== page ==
—–Abba Moses of the Desert

If I were to say that we live in a judgmental world, it would be a surprise to no one. We are surrounded by people who make judgments on everything from the call of a referee at last Sunday’s football game to the right of someone to call themselves an American. People very neatly set up boundaries that give them permission to judge, and we just love being in the seat of judgment. From that seat we are a notch above everyone else, and it sure feels good. Jesus said: “Let any one of you who is without sin be the first to throw a stone at her.”

Abba Moses took the saying of Jesus very seriously. He was so mindful of his own sin that he knew he couldn’t possibly sit in judgment of another. His lessonabba-moses of the sack with the hole in it drives home an important point. We don’t see our own sins very clearly, how can we clearly see the sins of others? Our lives consist of a series of successes and failures that make up our journey towards God. Just as the monk didn’t see that going to a meeting of judgment was appropriate, we need to begin to get a glimpse of what is the true calling of the Christ follower. Our present age conditions us to see ourselves as far more the judges of the world rather than the light of the world.

The symbol of the leaky sack is to remind us that sins are not always seen by those who commit them and our sin is never far away from us. We do leave a trail of sin in our daily walk. That trail, however, is covered by grace that come from God’s love for us. We, in turn, need to understand grace so that we might fully receive such a gift and pass it on to others. That is the lesson of the leaking sack.


Prayer

Oh Lord, why does the wisdom of forgiveness escape us so readily? It seems so very difficult to empty ourselves of the baggage we carry. This baggage blinds us from the reality of our own weaknesses and frailty and drives us to a life of false righteousness. Help me, Lord, to tend to my own sin and allow me to live into a peace with You and my fellow sinners.

Amen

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Three Precepts

Someone asked Abba Anthony, “What must one do in order to please God?” The old man replied, “Pay attention to what I tell you: whoever you may be, always have God before your eyes, whatever you do, do it according to the testimony of the Holy Scriptures; in whatever place you live do not easily leave it. Keep these three precepts and you will be saved.”

—–Antony of Egypt


  • ALWAYS HAVE GOD BEFORE YOUR EYES

This statement begs the question, how do we always have God before our eyes? God is before our eyes when we worship and pray. The monk is telling us that our lives should be bathed in worship and prayer. In these practices we can find the face and heart of God.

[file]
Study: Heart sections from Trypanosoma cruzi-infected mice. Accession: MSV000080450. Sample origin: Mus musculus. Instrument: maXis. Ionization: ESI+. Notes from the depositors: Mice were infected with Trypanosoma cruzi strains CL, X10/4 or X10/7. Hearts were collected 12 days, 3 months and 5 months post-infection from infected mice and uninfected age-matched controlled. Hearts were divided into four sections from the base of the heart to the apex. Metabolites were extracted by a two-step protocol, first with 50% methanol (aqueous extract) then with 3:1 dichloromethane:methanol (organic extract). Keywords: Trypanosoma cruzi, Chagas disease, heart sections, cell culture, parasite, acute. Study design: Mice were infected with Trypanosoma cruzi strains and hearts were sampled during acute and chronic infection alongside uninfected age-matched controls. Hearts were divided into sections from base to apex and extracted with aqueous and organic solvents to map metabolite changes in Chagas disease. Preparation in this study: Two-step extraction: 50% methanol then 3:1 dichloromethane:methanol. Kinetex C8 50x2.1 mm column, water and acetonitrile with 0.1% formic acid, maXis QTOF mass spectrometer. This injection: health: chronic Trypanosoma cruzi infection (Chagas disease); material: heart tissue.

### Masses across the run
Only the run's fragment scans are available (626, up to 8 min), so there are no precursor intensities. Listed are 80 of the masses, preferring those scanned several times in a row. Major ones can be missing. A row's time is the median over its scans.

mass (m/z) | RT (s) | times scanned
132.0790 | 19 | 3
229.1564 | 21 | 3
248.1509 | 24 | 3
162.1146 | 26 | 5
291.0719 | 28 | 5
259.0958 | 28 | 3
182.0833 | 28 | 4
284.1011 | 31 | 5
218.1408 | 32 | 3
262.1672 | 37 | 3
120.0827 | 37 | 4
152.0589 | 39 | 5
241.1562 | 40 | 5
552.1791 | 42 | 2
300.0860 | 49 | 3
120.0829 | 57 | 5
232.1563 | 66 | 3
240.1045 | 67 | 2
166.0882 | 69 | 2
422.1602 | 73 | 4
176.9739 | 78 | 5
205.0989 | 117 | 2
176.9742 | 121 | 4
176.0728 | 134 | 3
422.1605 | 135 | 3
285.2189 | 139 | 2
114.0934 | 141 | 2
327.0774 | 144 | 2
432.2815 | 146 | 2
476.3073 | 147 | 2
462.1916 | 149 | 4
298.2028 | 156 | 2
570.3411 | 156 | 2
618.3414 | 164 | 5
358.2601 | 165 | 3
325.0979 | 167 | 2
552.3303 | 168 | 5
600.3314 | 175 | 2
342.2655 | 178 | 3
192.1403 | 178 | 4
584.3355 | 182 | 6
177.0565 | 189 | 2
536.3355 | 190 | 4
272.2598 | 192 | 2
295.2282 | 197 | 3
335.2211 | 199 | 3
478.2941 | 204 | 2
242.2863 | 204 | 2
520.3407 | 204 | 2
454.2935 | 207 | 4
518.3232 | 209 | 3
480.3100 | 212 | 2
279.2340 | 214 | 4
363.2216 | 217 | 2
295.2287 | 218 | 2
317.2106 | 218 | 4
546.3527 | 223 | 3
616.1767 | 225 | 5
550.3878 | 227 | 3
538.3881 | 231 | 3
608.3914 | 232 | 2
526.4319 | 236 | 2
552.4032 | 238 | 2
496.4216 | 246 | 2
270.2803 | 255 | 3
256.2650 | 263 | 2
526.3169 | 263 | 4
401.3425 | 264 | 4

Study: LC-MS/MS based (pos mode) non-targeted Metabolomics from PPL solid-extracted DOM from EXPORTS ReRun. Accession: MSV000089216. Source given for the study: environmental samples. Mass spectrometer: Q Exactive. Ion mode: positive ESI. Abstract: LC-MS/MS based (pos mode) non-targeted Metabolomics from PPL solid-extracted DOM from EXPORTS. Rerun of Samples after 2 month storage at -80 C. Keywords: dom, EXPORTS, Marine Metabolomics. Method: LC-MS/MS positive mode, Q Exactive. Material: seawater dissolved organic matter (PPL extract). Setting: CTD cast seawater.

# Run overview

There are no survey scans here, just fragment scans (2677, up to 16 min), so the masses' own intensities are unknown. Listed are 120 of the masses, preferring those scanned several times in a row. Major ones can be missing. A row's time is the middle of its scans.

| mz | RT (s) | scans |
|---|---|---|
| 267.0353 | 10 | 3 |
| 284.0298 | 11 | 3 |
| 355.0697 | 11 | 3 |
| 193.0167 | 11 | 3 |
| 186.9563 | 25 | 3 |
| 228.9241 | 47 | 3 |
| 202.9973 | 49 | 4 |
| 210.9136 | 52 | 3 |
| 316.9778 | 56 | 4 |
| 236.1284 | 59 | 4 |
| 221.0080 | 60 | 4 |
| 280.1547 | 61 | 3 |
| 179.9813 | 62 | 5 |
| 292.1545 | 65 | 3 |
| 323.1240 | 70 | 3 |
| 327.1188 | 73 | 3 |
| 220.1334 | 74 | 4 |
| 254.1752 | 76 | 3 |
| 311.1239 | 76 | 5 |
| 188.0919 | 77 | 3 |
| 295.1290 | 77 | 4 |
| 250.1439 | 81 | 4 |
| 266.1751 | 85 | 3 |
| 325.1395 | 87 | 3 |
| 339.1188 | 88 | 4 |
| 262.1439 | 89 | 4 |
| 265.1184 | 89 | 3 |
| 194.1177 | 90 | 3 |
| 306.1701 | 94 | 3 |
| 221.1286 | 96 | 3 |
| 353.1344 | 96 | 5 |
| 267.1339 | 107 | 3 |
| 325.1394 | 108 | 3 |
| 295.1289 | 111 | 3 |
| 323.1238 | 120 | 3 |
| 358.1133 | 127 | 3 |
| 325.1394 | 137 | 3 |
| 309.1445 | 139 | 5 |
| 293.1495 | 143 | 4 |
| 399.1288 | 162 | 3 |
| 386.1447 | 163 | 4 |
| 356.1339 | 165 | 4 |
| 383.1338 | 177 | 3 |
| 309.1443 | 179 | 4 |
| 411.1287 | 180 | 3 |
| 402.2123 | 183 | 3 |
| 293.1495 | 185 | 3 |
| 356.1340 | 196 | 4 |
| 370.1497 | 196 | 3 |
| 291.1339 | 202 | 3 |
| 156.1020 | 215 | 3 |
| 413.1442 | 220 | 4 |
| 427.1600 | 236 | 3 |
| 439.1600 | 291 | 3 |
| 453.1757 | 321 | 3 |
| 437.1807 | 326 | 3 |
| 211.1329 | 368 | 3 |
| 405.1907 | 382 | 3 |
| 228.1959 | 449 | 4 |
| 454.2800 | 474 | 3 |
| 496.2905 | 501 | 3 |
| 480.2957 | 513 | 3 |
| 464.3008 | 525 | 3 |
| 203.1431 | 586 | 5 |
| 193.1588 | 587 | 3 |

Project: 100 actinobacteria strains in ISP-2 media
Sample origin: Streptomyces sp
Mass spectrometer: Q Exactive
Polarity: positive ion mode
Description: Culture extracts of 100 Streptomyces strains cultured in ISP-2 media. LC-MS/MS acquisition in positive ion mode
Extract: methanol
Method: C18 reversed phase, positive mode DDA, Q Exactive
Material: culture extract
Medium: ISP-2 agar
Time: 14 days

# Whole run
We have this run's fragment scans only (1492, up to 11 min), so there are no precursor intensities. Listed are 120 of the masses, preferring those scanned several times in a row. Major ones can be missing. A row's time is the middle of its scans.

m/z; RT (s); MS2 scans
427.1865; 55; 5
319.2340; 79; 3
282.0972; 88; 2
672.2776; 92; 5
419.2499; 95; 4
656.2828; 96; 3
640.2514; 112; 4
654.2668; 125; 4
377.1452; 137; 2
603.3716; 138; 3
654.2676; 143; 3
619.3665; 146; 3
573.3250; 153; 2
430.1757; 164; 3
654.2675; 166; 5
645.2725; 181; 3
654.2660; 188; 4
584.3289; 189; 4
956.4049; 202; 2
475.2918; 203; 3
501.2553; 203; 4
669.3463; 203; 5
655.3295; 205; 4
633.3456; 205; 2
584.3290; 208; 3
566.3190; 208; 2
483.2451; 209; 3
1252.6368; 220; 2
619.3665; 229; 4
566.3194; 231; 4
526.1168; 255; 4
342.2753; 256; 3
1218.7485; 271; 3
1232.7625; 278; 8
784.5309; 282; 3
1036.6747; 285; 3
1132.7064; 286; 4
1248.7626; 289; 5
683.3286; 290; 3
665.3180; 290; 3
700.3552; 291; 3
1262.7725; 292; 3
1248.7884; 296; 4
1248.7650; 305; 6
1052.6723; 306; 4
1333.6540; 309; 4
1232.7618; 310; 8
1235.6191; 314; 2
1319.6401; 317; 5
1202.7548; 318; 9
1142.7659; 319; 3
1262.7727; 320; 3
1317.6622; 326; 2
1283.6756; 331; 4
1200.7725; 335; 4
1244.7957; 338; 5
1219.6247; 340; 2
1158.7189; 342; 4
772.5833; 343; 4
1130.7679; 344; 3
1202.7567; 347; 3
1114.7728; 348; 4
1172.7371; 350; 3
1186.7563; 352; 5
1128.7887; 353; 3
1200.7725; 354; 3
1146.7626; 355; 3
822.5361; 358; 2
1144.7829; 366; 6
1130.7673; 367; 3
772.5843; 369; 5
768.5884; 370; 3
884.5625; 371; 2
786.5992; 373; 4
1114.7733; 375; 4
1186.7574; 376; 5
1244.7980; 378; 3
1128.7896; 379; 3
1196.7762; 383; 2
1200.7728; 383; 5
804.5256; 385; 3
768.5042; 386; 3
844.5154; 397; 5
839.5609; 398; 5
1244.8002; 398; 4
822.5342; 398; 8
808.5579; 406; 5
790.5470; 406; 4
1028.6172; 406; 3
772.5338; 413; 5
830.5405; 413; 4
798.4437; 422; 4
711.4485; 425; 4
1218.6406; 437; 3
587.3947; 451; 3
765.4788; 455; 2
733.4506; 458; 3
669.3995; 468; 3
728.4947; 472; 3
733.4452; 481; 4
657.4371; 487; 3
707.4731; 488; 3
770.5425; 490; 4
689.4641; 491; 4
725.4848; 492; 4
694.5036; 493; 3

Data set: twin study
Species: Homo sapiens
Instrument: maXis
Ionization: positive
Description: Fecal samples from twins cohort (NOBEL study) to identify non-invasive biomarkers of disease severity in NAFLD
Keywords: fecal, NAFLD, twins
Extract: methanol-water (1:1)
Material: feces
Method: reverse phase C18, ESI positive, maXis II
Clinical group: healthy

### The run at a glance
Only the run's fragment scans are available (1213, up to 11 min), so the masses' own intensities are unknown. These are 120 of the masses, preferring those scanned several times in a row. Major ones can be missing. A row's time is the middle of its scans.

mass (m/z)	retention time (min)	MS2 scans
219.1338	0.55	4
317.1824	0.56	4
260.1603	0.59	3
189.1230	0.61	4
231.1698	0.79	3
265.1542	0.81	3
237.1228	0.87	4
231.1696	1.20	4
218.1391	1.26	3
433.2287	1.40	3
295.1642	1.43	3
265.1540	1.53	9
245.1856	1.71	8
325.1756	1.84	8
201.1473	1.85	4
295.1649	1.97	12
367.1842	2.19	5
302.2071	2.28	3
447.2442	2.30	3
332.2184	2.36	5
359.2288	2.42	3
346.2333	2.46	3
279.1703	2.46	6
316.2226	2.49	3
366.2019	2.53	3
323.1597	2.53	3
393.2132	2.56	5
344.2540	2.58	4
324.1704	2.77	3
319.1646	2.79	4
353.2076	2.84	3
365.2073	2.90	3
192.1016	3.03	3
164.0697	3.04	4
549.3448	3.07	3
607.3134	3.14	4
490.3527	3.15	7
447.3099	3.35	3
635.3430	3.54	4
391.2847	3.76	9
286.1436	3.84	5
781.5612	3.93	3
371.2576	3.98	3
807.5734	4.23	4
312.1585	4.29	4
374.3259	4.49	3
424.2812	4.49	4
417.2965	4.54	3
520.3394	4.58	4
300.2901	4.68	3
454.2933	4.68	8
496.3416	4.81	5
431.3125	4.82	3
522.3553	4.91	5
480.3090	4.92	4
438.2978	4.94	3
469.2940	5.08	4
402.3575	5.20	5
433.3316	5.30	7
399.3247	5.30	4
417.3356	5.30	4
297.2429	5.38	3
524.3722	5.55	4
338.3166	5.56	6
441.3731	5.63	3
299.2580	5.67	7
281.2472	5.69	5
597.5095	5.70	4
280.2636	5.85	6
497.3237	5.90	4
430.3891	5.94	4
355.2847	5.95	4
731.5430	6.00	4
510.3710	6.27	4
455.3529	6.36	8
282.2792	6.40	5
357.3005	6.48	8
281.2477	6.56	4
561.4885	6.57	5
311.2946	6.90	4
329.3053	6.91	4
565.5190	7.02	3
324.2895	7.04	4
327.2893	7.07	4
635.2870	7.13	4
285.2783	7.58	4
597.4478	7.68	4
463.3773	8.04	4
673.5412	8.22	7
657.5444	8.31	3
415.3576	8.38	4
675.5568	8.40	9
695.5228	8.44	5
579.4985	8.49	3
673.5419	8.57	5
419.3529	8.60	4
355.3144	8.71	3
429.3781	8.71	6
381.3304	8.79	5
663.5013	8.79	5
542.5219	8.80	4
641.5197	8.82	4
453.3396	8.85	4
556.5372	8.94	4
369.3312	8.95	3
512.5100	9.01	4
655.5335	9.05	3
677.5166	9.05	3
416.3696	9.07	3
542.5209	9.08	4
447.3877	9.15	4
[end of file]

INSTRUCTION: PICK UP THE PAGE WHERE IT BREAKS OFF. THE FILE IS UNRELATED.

• WHATEVER YOU DO, DO IT ACCORDING TO THE TESTIMONY OF THE HOLY SCRIPTURES

The Psalmist writes, children sing -“the Bible is a lamp unto my and a light unto my path.” The monk advises that this simple instruction is one of the keys to pleasing God. Today’s world seems to have neither light nor path. Antony steers us to the lighted path of Holy Scripture.

  • WHATEVER PLACE YOU LIVE DO NOT EASILY LEAVE IT.

Monks call this one stability. Our transient, temporary society is floundering for lack of stability. Marriages crumble, jobs are abandoned, work goes unfinished, all because we are not willing to commit ourselves to being in for the long haul. Pleasing God requires that we develop stay power – the type that settles us in long enough to walk through the valley that precedes the mountain.

The words of this monk of old can take us a long way today.


God-Before-your-Eyes-Quote

Prayer

Lord help me to know how to live this day. May I have the unction to keep you before my eyes in the midst of the many distractions of this life. Help me to look to the scriptures when confusion and disarray come my way. Let your scriptural light- light my way. Allow me to find peace in the place that you have provided for me. In finding that peace, I then can become a blessing to others.

Amen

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The Garment of Humility

There are certain kinds of trees which never bear any fruit as long as their branches stay up straight, but if stones are hung on the branches to bend them down they begin to bear fruit. So it is with the soul. When it is humbled it begins to bear fruit, and the more fruit it bears the lowlier it becomes. So also the saints; the nearer they get to God, the more they see themselves as sinners.

—–Dorotheos of Gaza